– Greg


An earlier version of this article first appeared in

Image: Wikimedia Commons

9 Responses leave one →
  1. July 8, 2018

    Almost funny. I have a new idea and maybe I see less than enthusiastic acceptance.
    Of course, my idea touches on moral instincts, something that is not only naturally quite resistant to change but also almost impossible to express in words.
    If you do express morality in words, it shuts down the deeper instinctual parts of your brain where moral instincts operate. Sort of if your “verbal” and “non-verbal sides of your brain were incompatible… which they sort of are, only more so in this case. (In conversation, it is easy to communicate though.)
    The parent topics are biology and genetics, topics not widely studied actually and of seemingly limited economic value, especially compared to the electronic-based sciences creating great fortunes these days.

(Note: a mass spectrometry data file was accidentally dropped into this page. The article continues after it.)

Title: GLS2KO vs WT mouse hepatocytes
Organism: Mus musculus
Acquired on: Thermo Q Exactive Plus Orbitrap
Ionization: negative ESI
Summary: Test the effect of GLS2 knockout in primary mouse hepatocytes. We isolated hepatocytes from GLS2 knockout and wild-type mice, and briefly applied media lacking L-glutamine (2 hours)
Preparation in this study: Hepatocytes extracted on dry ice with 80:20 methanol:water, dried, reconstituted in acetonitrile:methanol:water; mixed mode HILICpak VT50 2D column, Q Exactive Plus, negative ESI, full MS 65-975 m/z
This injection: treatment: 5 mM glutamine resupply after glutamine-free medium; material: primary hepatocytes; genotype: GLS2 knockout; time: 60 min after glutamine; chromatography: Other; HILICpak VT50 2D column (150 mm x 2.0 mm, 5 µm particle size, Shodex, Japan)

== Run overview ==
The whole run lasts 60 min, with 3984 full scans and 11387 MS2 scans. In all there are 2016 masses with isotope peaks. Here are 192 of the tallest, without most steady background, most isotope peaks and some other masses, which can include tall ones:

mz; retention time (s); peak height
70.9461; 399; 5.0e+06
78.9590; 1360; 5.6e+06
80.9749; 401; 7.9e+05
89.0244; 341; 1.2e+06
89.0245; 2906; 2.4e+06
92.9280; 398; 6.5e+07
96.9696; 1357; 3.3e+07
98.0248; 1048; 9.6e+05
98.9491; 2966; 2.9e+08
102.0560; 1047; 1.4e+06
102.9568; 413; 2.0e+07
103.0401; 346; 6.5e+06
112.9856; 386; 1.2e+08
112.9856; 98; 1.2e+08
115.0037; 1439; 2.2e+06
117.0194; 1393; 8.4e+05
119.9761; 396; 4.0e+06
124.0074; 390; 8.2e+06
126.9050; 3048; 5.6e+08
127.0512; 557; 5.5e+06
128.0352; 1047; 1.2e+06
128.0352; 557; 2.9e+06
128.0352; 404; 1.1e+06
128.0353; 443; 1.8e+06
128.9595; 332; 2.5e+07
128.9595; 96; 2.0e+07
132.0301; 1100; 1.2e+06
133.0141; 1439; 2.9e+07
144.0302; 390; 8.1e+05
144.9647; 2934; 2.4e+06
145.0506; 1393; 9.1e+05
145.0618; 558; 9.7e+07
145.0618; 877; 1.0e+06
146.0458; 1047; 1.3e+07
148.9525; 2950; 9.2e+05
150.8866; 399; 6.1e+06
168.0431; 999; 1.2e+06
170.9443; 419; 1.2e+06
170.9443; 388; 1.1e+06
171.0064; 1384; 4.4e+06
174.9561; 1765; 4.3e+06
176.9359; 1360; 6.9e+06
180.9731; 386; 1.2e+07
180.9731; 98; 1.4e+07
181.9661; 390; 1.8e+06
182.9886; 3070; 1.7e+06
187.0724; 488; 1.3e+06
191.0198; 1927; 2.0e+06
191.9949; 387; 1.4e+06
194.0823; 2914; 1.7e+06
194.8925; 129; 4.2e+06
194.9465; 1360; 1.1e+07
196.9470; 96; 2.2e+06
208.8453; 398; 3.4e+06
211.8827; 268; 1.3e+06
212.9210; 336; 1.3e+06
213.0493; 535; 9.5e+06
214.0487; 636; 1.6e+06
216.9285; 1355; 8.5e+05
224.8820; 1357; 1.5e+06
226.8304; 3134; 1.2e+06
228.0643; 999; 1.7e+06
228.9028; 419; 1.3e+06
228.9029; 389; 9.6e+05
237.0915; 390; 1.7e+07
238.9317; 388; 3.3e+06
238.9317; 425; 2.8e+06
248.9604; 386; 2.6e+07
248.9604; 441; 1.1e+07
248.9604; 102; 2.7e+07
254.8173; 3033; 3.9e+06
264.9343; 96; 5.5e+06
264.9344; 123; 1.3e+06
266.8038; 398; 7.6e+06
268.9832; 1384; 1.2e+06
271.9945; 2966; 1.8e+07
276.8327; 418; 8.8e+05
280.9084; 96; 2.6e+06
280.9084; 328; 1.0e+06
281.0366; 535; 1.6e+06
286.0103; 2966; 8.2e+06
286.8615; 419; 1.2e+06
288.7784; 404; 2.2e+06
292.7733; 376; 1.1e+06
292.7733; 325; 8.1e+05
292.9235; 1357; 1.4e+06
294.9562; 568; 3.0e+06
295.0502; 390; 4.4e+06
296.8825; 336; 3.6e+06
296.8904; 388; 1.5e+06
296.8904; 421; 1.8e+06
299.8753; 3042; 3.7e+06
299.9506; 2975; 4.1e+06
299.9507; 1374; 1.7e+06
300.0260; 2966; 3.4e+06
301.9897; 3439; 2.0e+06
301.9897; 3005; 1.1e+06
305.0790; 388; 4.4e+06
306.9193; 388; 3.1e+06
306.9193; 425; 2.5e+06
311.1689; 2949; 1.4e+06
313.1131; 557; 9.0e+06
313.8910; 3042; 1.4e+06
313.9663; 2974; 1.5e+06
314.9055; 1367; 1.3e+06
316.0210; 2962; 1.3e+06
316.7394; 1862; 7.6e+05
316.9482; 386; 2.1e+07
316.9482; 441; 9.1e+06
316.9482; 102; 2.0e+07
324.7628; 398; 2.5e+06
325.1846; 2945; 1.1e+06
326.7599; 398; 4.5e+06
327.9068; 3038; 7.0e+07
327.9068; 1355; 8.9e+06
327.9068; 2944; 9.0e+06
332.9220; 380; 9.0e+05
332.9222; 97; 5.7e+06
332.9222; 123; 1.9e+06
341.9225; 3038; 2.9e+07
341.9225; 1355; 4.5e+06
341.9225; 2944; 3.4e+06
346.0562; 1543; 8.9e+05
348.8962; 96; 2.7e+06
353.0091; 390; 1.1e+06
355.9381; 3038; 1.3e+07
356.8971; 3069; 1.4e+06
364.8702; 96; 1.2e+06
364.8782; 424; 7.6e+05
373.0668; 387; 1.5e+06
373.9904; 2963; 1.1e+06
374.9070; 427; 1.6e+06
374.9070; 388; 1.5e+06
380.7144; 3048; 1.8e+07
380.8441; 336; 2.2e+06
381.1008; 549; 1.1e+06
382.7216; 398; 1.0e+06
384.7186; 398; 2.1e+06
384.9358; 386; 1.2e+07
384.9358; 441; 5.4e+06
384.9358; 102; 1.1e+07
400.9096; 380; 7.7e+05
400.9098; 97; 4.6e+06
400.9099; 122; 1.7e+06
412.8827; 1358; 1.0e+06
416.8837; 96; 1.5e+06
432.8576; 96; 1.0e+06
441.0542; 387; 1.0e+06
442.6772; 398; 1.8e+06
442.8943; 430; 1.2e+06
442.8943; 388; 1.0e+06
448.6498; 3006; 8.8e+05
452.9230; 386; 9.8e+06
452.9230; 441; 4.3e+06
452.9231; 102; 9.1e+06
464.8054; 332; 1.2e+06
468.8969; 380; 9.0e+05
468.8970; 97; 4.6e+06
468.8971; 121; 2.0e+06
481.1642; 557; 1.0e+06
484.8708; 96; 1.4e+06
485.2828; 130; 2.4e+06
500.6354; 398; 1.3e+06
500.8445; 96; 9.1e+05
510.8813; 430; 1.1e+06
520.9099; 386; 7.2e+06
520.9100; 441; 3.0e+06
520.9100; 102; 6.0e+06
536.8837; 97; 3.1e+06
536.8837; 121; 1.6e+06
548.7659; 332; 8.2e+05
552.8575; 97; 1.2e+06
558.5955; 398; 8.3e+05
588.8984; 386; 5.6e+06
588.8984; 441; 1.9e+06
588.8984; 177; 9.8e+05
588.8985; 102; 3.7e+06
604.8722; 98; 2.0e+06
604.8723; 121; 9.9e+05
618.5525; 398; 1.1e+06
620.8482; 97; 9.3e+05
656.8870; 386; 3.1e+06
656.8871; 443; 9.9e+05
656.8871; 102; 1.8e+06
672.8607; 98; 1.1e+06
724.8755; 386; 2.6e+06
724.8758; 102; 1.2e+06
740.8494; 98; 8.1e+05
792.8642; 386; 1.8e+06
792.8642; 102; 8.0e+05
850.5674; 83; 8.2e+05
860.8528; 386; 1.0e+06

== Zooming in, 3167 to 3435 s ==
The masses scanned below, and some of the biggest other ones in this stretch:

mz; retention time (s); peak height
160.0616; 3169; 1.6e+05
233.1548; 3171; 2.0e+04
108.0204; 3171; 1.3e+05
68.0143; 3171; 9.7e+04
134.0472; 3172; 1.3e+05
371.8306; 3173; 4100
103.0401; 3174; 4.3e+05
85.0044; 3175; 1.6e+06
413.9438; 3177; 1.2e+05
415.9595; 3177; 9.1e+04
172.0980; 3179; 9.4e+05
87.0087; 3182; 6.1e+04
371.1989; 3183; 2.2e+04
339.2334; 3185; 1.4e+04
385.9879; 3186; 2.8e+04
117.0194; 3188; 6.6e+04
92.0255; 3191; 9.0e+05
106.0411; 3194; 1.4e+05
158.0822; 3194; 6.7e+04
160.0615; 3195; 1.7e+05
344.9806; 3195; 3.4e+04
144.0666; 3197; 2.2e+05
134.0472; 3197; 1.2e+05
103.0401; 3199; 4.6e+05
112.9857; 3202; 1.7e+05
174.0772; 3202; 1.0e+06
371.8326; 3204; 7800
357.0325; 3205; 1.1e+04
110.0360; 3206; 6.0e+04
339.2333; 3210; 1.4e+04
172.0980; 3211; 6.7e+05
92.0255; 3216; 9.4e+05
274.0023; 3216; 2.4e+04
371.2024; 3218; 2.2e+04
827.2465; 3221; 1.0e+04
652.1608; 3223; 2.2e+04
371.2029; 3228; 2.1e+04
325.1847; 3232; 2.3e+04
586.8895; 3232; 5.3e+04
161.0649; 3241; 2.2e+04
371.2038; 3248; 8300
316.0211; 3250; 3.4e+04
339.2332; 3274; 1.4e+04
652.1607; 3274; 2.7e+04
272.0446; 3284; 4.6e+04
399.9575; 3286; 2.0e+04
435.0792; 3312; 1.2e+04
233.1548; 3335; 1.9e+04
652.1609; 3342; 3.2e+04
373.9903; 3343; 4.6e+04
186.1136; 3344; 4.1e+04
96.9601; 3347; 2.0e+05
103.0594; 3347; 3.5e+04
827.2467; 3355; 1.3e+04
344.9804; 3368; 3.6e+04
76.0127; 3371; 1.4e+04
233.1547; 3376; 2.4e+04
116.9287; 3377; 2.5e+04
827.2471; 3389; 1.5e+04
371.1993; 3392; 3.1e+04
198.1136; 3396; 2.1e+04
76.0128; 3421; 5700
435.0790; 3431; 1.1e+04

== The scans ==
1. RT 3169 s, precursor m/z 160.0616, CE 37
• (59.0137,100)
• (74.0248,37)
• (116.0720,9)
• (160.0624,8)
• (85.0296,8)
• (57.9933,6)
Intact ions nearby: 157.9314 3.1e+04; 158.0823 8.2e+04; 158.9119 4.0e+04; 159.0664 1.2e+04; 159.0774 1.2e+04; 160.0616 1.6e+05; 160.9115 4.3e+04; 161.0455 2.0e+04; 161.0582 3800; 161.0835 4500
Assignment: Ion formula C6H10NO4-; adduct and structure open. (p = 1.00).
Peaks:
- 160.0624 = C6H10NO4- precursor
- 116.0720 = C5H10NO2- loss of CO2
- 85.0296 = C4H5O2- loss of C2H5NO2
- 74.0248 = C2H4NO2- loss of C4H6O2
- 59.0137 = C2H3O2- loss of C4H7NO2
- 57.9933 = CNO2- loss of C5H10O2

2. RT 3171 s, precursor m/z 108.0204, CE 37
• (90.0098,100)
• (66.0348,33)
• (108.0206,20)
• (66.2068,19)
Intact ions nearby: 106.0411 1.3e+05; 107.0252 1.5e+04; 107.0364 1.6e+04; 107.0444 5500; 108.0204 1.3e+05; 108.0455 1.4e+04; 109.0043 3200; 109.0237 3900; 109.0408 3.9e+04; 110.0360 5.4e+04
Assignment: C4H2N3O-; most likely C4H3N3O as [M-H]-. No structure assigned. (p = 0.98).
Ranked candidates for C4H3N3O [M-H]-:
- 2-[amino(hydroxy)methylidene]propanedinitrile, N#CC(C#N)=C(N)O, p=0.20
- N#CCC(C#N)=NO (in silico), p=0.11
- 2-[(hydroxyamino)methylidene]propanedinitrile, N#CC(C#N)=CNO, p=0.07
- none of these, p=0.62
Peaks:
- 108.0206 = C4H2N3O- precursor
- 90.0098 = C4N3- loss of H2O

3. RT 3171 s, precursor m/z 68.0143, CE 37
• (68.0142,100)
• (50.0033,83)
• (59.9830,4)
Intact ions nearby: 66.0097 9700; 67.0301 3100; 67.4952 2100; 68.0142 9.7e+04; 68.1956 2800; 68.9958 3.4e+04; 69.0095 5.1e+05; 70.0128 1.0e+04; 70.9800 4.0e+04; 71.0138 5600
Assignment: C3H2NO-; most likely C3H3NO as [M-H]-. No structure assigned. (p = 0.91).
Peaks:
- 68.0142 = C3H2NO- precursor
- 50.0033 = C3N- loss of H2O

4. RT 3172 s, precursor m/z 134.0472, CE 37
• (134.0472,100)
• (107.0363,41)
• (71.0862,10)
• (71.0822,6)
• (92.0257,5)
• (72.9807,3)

What I have also noticed though, if you say you have a good idea to solve a problem for someone or a group, they don’t want it, whether articles on scuba or genetics or human development. It doesn’t matter what the idea is, because they have their own ideas they are trying to sell.
    Well, remember Moby Dick, published and popular long after the author was pushing daisies? I’m just hoping that when the disaster becomes obvious, someone will recall I wrote a solution. Or maybe I can convince some grad student to compile and analyze the genetic data. I know the data exists and there is enough to prove that part of my theory I beat them to the idea of de novo mutations by about 30 years or so, but called them non-integral genes.
    One must have a hobby…

  2. Lacey Johnson permalink